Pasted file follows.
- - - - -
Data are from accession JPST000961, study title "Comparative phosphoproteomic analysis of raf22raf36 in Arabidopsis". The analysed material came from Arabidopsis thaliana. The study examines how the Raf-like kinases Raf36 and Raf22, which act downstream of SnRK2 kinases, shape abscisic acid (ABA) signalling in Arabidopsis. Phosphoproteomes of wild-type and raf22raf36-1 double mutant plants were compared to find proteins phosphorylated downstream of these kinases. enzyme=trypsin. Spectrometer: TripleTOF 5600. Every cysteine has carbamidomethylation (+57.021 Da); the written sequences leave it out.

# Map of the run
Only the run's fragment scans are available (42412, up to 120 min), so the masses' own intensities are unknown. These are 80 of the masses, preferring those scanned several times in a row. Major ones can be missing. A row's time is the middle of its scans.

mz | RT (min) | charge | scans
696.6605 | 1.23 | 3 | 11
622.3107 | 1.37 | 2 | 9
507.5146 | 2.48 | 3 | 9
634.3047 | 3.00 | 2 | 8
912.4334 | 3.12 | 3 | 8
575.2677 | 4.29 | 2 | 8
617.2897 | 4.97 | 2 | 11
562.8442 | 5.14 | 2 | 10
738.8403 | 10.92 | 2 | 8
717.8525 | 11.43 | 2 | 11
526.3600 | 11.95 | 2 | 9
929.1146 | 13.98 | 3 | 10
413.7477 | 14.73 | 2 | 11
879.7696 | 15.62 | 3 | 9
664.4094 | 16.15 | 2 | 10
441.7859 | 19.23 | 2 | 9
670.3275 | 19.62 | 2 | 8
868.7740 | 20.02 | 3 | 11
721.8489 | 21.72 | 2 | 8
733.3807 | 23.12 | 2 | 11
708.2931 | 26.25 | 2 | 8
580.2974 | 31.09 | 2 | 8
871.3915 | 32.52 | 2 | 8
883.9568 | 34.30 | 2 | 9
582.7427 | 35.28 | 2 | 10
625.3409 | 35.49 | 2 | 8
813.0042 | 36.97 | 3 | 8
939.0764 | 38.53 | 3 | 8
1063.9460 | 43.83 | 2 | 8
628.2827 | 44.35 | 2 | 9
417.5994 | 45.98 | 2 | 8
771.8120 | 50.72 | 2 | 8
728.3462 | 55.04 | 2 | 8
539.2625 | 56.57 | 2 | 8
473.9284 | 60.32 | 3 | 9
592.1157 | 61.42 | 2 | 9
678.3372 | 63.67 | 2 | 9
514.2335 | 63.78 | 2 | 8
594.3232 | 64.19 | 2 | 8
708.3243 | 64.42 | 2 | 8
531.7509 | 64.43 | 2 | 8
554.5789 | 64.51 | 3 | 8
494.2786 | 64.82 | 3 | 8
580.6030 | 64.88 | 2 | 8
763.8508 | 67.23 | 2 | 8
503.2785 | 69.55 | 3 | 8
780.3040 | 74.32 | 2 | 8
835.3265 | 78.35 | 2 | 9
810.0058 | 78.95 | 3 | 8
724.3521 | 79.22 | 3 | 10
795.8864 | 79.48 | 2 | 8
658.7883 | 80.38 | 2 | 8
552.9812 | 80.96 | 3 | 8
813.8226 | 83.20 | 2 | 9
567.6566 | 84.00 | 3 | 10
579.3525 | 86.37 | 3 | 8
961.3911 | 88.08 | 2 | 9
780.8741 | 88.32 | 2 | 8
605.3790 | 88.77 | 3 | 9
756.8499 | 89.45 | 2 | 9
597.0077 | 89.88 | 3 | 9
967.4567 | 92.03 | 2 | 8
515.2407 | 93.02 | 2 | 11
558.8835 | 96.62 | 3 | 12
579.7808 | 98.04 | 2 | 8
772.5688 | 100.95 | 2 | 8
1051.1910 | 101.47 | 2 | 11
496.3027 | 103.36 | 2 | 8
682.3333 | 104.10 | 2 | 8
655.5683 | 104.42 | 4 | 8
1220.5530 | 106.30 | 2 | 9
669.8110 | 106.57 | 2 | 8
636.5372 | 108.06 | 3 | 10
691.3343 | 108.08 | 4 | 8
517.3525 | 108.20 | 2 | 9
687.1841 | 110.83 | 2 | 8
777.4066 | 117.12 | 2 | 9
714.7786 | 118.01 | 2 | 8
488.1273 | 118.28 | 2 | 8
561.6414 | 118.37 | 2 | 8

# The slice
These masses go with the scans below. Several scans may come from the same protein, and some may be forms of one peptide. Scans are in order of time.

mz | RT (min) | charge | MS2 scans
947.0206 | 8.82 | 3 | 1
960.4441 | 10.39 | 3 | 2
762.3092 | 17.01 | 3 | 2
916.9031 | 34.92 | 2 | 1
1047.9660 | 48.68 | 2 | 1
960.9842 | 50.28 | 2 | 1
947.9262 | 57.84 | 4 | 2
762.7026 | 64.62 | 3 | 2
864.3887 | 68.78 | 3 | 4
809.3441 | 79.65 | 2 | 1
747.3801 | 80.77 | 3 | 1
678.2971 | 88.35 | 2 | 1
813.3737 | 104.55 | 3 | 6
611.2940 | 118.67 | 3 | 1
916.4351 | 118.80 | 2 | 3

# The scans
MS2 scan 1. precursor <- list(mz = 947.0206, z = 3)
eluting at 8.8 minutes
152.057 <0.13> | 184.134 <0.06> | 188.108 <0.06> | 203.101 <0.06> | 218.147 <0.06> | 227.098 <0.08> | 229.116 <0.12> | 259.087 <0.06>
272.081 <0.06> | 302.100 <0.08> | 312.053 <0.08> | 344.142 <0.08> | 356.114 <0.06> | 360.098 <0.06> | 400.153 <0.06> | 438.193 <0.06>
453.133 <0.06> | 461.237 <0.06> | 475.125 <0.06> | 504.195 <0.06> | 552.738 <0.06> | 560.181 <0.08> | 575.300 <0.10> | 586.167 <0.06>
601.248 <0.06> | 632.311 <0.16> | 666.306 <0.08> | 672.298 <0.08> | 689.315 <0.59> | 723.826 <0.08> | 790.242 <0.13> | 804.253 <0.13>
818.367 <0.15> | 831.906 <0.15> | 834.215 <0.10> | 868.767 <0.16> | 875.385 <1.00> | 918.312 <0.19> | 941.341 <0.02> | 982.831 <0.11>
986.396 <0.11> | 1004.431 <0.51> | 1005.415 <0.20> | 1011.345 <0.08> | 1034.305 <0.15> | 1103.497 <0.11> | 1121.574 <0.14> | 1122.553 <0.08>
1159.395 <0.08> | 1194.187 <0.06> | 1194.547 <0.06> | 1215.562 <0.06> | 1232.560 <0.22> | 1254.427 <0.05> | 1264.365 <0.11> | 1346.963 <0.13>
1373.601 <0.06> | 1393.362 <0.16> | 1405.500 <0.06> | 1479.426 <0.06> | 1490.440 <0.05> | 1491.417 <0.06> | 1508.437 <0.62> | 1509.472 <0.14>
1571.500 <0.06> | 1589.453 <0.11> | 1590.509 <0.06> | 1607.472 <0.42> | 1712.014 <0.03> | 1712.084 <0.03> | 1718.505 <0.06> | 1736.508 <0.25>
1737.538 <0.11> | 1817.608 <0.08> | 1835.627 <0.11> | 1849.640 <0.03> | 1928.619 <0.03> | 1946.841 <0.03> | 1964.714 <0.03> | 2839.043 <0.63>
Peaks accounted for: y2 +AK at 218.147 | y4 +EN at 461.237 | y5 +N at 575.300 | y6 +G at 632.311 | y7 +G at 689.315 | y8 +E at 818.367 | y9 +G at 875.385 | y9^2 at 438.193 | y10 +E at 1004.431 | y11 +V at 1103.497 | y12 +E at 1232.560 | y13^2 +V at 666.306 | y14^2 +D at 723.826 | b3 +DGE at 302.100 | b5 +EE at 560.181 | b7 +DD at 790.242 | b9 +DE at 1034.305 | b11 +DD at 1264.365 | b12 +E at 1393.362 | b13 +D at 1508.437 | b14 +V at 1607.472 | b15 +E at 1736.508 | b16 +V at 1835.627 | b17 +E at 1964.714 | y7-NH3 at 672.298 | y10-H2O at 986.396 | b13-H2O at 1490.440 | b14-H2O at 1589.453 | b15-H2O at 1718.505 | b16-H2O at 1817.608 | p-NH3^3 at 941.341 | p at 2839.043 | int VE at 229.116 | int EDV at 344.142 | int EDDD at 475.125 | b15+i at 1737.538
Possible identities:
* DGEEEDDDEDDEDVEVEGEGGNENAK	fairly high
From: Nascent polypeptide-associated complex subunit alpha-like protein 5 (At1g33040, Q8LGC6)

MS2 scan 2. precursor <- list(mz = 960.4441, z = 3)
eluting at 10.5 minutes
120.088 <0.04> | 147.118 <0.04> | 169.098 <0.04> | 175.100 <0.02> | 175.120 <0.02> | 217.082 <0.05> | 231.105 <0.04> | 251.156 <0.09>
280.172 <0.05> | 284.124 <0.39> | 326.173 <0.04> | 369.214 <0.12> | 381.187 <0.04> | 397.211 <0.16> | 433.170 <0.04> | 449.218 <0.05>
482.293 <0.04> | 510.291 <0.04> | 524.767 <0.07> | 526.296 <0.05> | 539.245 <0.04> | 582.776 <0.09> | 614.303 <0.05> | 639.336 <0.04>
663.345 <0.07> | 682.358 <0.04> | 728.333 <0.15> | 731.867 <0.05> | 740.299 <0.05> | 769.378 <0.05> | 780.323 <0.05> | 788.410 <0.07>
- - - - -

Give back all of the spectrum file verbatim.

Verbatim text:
Data are from accession JPST000961, study title "Comparative phosphoproteomic analysis of raf22raf36 in Arabidopsis". The analysed material came from Arabidopsis thaliana. The study examines how the Raf-like kinases Raf36 and Raf22, which act downstream of SnRK2 kinases, shape abscisic acid (ABA) signalling in Arabidopsis. Phosphoproteomes of wild-type and raf22raf36-1 double mutant plants were compared to find proteins phosphorylated downstream of these kinases. enzyme=trypsin. Spectrometer: TripleTOF 5600. Every cysteine has carbamidomethylation (+57.021 Da); the written sequences leave it out.

# Map of the run
Only the run's fragment scans are available (42412, up to 120 min), so the masses' own intensities are unknown. These are 80 of the masses, preferring those scanned several times in a row. Major ones can be missing. A row's time is the middle of its scans.

mz | RT (min) | charge | scans
696.6605 | 1.23 | 3 | 11
622.3107 | 1.37 | 2 | 9
507.5146 | 2.48 | 3 | 9
634.3047 | 3.00 | 2 | 8
912.4334 | 3.12 | 3 | 8
575.2677 | 4.29 | 2 | 8
617.2897 | 4.97 | 2 | 11
562.8442 | 5.14 | 2 | 10
738.8403 | 10.92 | 2 | 8
717.8525 | 11.43 | 2 | 11
526.3600 | 11.95 | 2 | 9
929.1146 | 13.98 | 3 | 10
413.7477 | 14.73 | 2 | 11
879.7696 | 15.62 | 3 | 9
664.4094 | 16.15 | 2 | 10
441.7859 | 19.23 | 2 | 9
670.3275 | 19.62 | 2 | 8
868.7740 | 20.02 | 3 | 11
721.8489 | 21.72 | 2 | 8
733.3807 | 23.12 | 2 | 11
708.2931 | 26.25 | 2 | 8
580.2974 | 31.09 | 2 | 8
871.3915 | 32.52 | 2 | 8
883.9568 | 34.30 | 2 | 9
582.7427 | 35.28 | 2 | 10
625.3409 | 35.49 | 2 | 8
813.0042 | 36.97 | 3 | 8
939.0764 | 38.53 | 3 | 8
1063.9460 | 43.83 | 2 | 8
628.2827 | 44.35 | 2 | 9
417.5994 | 45.98 | 2 | 8
771.8120 | 50.72 | 2 | 8
728.3462 | 55.04 | 2 | 8
539.2625 | 56.57 | 2 | 8
473.9284 | 60.32 | 3 | 9
592.1157 | 61.42 | 2 | 9
678.3372 | 63.67 | 2 | 9
514.2335 | 63.78 | 2 | 8
594.3232 | 64.19 | 2 | 8
708.3243 | 64.42 | 2 | 8
531.7509 | 64.43 | 2 | 8
554.5789 | 64.51 | 3 | 8
494.2786 | 64.82 | 3 | 8
580.6030 | 64.88 | 2 | 8
763.8508 | 67.23 | 2 | 8
503.2785 | 69.55 | 3 | 8
780.3040 | 74.32 | 2 | 8
835.3265 | 78.35 | 2 | 9
810.0058 | 78.95 | 3 | 8
724.3521 | 79.22 | 3 | 10
795.8864 | 79.48 | 2 | 8
658.7883 | 80.38 | 2 | 8
552.9812 | 80.96 | 3 | 8
813.8226 | 83.20 | 2 | 9
567.6566 | 84.00 | 3 | 10
579.3525 | 86.37 | 3 | 8
961.3911 | 88.08 | 2 | 9
780.8741 | 88.32 | 2 | 8
605.3790 | 88.77 | 3 | 9
756.8499 | 89.45 | 2 | 9
597.0077 | 89.88 | 3 | 9
967.4567 | 92.03 | 2 | 8
515.2407 | 93.02 | 2 | 11
558.8835 | 96.62 | 3 | 12
579.7808 | 98.04 | 2 | 8
772.5688 | 100.95 | 2 | 8
1051.1910 | 101.47 | 2 | 11
496.3027 | 103.36 | 2 | 8
682.3333 | 104.10 | 2 | 8
655.5683 | 104.42 | 4 | 8
1220.5530 | 106.30 | 2 | 9
669.8110 | 106.57 | 2 | 8
636.5372 | 108.06 | 3 | 10
691.3343 | 108.08 | 4 | 8
517.3525 | 108.20 | 2 | 9
687.1841 | 110.83 | 2 | 8
777.4066 | 117.12 | 2 | 9
714.7786 | 118.01 | 2 | 8
488.1273 | 118.28 | 2 | 8
561.6414 | 118.37 | 2 | 8

# The slice
These masses go with the scans below. Several scans may come from the same protein, and some may be forms of one peptide. Scans are in order of time.

mz | RT (min) | charge | MS2 scans
947.0206 | 8.82 | 3 | 1
960.4441 | 10.39 | 3 | 2
762.3092 | 17.01 | 3 | 2
916.9031 | 34.92 | 2 | 1
1047.9660 | 48.68 | 2 | 1
960.9842 | 50.28 | 2 | 1
947.9262 | 57.84 | 4 | 2
762.7026 | 64.62 | 3 | 2
864.3887 | 68.78 | 3 | 4
809.3441 | 79.65 | 2 | 1
747.3801 | 80.77 | 3 | 1
678.2971 | 88.35 | 2 | 1
813.3737 | 104.55 | 3 | 6
611.2940 | 118.67 | 3 | 1
916.4351 | 118.80 | 2 | 3

# The scans
MS2 scan 1. precursor <- list(mz = 947.0206, z = 3)
eluting at 8.8 minutes
152.057 <0.13> | 184.134 <0.06> | 188.108 <0.06> | 203.101 <0.06> | 218.147 <0.06> | 227.098 <0.08> | 229.116 <0.12> | 259.087 <0.06>
272.081 <0.06> | 302.100 <0.08> | 312.053 <0.08> | 344.142 <0.08> | 356.114 <0.06> | 360.098 <0.06> | 400.153 <0.06> | 438.193 <0.06>
453.133 <0.06> | 461.237 <0.06> | 475.125 <0.06> | 504.195 <0.06> | 552.738 <0.06> | 560.181 <0.08> | 575.300 <0.10> | 586.167 <0.06>
601.248 <0.06> | 632.311 <0.16> | 666.306 <0.08> | 672.298 <0.08> | 689.315 <0.59> | 723.826 <0.08> | 790.242 <0.13> | 804.253 <0.13>
818.367 <0.15> | 831.906 <0.15> | 834.215 <0.10> | 868.767 <0.16> | 875.385 <1.00> | 918.312 <0.19> | 941.341 <0.02> | 982.831 <0.11>
986.396 <0.11> | 1004.431 <0.51> | 1005.415 <0.20> | 1011.345 <0.08> | 1034.305 <0.15> | 1103.497 <0.11> | 1121.574 <0.14> | 1122.553 <0.08>
1159.395 <0.08> | 1194.187 <0.06> | 1194.547 <0.06> | 1215.562 <0.06> | 1232.560 <0.22> | 1254.427 <0.05> | 1264.365 <0.11> | 1346.963 <0.13>
1373.601 <0.06> | 1393.362 <0.16> | 1405.500 <0.06> | 1479.426 <0.06> | 1490.440 <0.05> | 1491.417 <0.06> | 1508.437 <0.62> | 1509.472 <0.14>
1571.500 <0.06> | 1589.453 <0.11> | 1590.509 <0.06> | 1607.472 <0.42> | 1712.014 <0.03> | 1712.084 <0.03> | 1718.505 <0.06> | 1736.508 <0.25>
1737.538 <0.11> | 1817.608 <0.08> | 1835.627 <0.11> | 1849.640 <0.03> | 1928.619 <0.03> | 1946.841 <0.03> | 1964.714 <0.03> | 2839.043 <0.63>
Peaks accounted for: y2 +AK at 218.147 | y4 +EN at 461.237 | y5 +N at 575.300 | y6 +G at 632.311 | y7 +G at 689.315 | y8 +E at 818.367 | y9 +G at 875.385 | y9^2 at 438.193 | y10 +E at 1004.431 | y11 +V at 1103.497 | y12 +E at 1232.560 | y13^2 +V at 666.306 | y14^2 +D at 723.826 | b3 +DGE at 302.100 | b5 +EE at 560.181 | b7 +DD at 790.242 | b9 +DE at 1034.305 | b11 +DD at 1264.365 | b12 +E at 1393.362 | b13 +D at 1508.437 | b14 +V at 1607.472 | b15 +E at 1736.508 | b16 +V at 1835.627 | b17 +E at 1964.714 | y7-NH3 at 672.298 | y10-H2O at 986.396 | b13-H2O at 1490.440 | b14-H2O at 1589.453 | b15-H2O at 1718.505 | b16-H2O at 1817.608 | p-NH3^3 at 941.341 | p at 2839.043 | int VE at 229.116 | int EDV at 344.142 | int EDDD at 475.125 | b15+i at 1737.538
Possible identities:
* DGEEEDDDEDDEDVEVEGEGGNENAK	fairly high
From: Nascent polypeptide-associated complex subunit alpha-like protein 5 (At1g33040, Q8LGC6)

MS2 scan 2. precursor <- list(mz = 960.4441, z = 3)
eluting at 10.5 minutes
120.088 <0.04> | 147.118 <0.04> | 169.098 <0.04> | 175.100 <0.02> | 175.120 <0.02> | 217.082 <0.05> | 231.105 <0.04> | 251.156 <0.09>
280.172 <0.05> | 284.124 <0.39> | 326.173 <0.04> | 369.214 <0.12> | 381.187 <0.04> | 397.211 <0.16> | 433.170 <0.04> | 449.218 <0.05>
482.293 <0.04> | 510.291 <0.04> | 524.767 <0.07> | 526.296 <0.05> | 539.245 <0.04> | 582.776 <0.09> | 614.303 <0.05> | 639.336 <0.04>
663.345 <0.07> | 682.358 <0.04> | 728.333 <0.15> | 731.867 <0.05> | 740.299 <0.05> | 769.378 <0.05> | 780.323 <0.05> | 788.410 <0.07>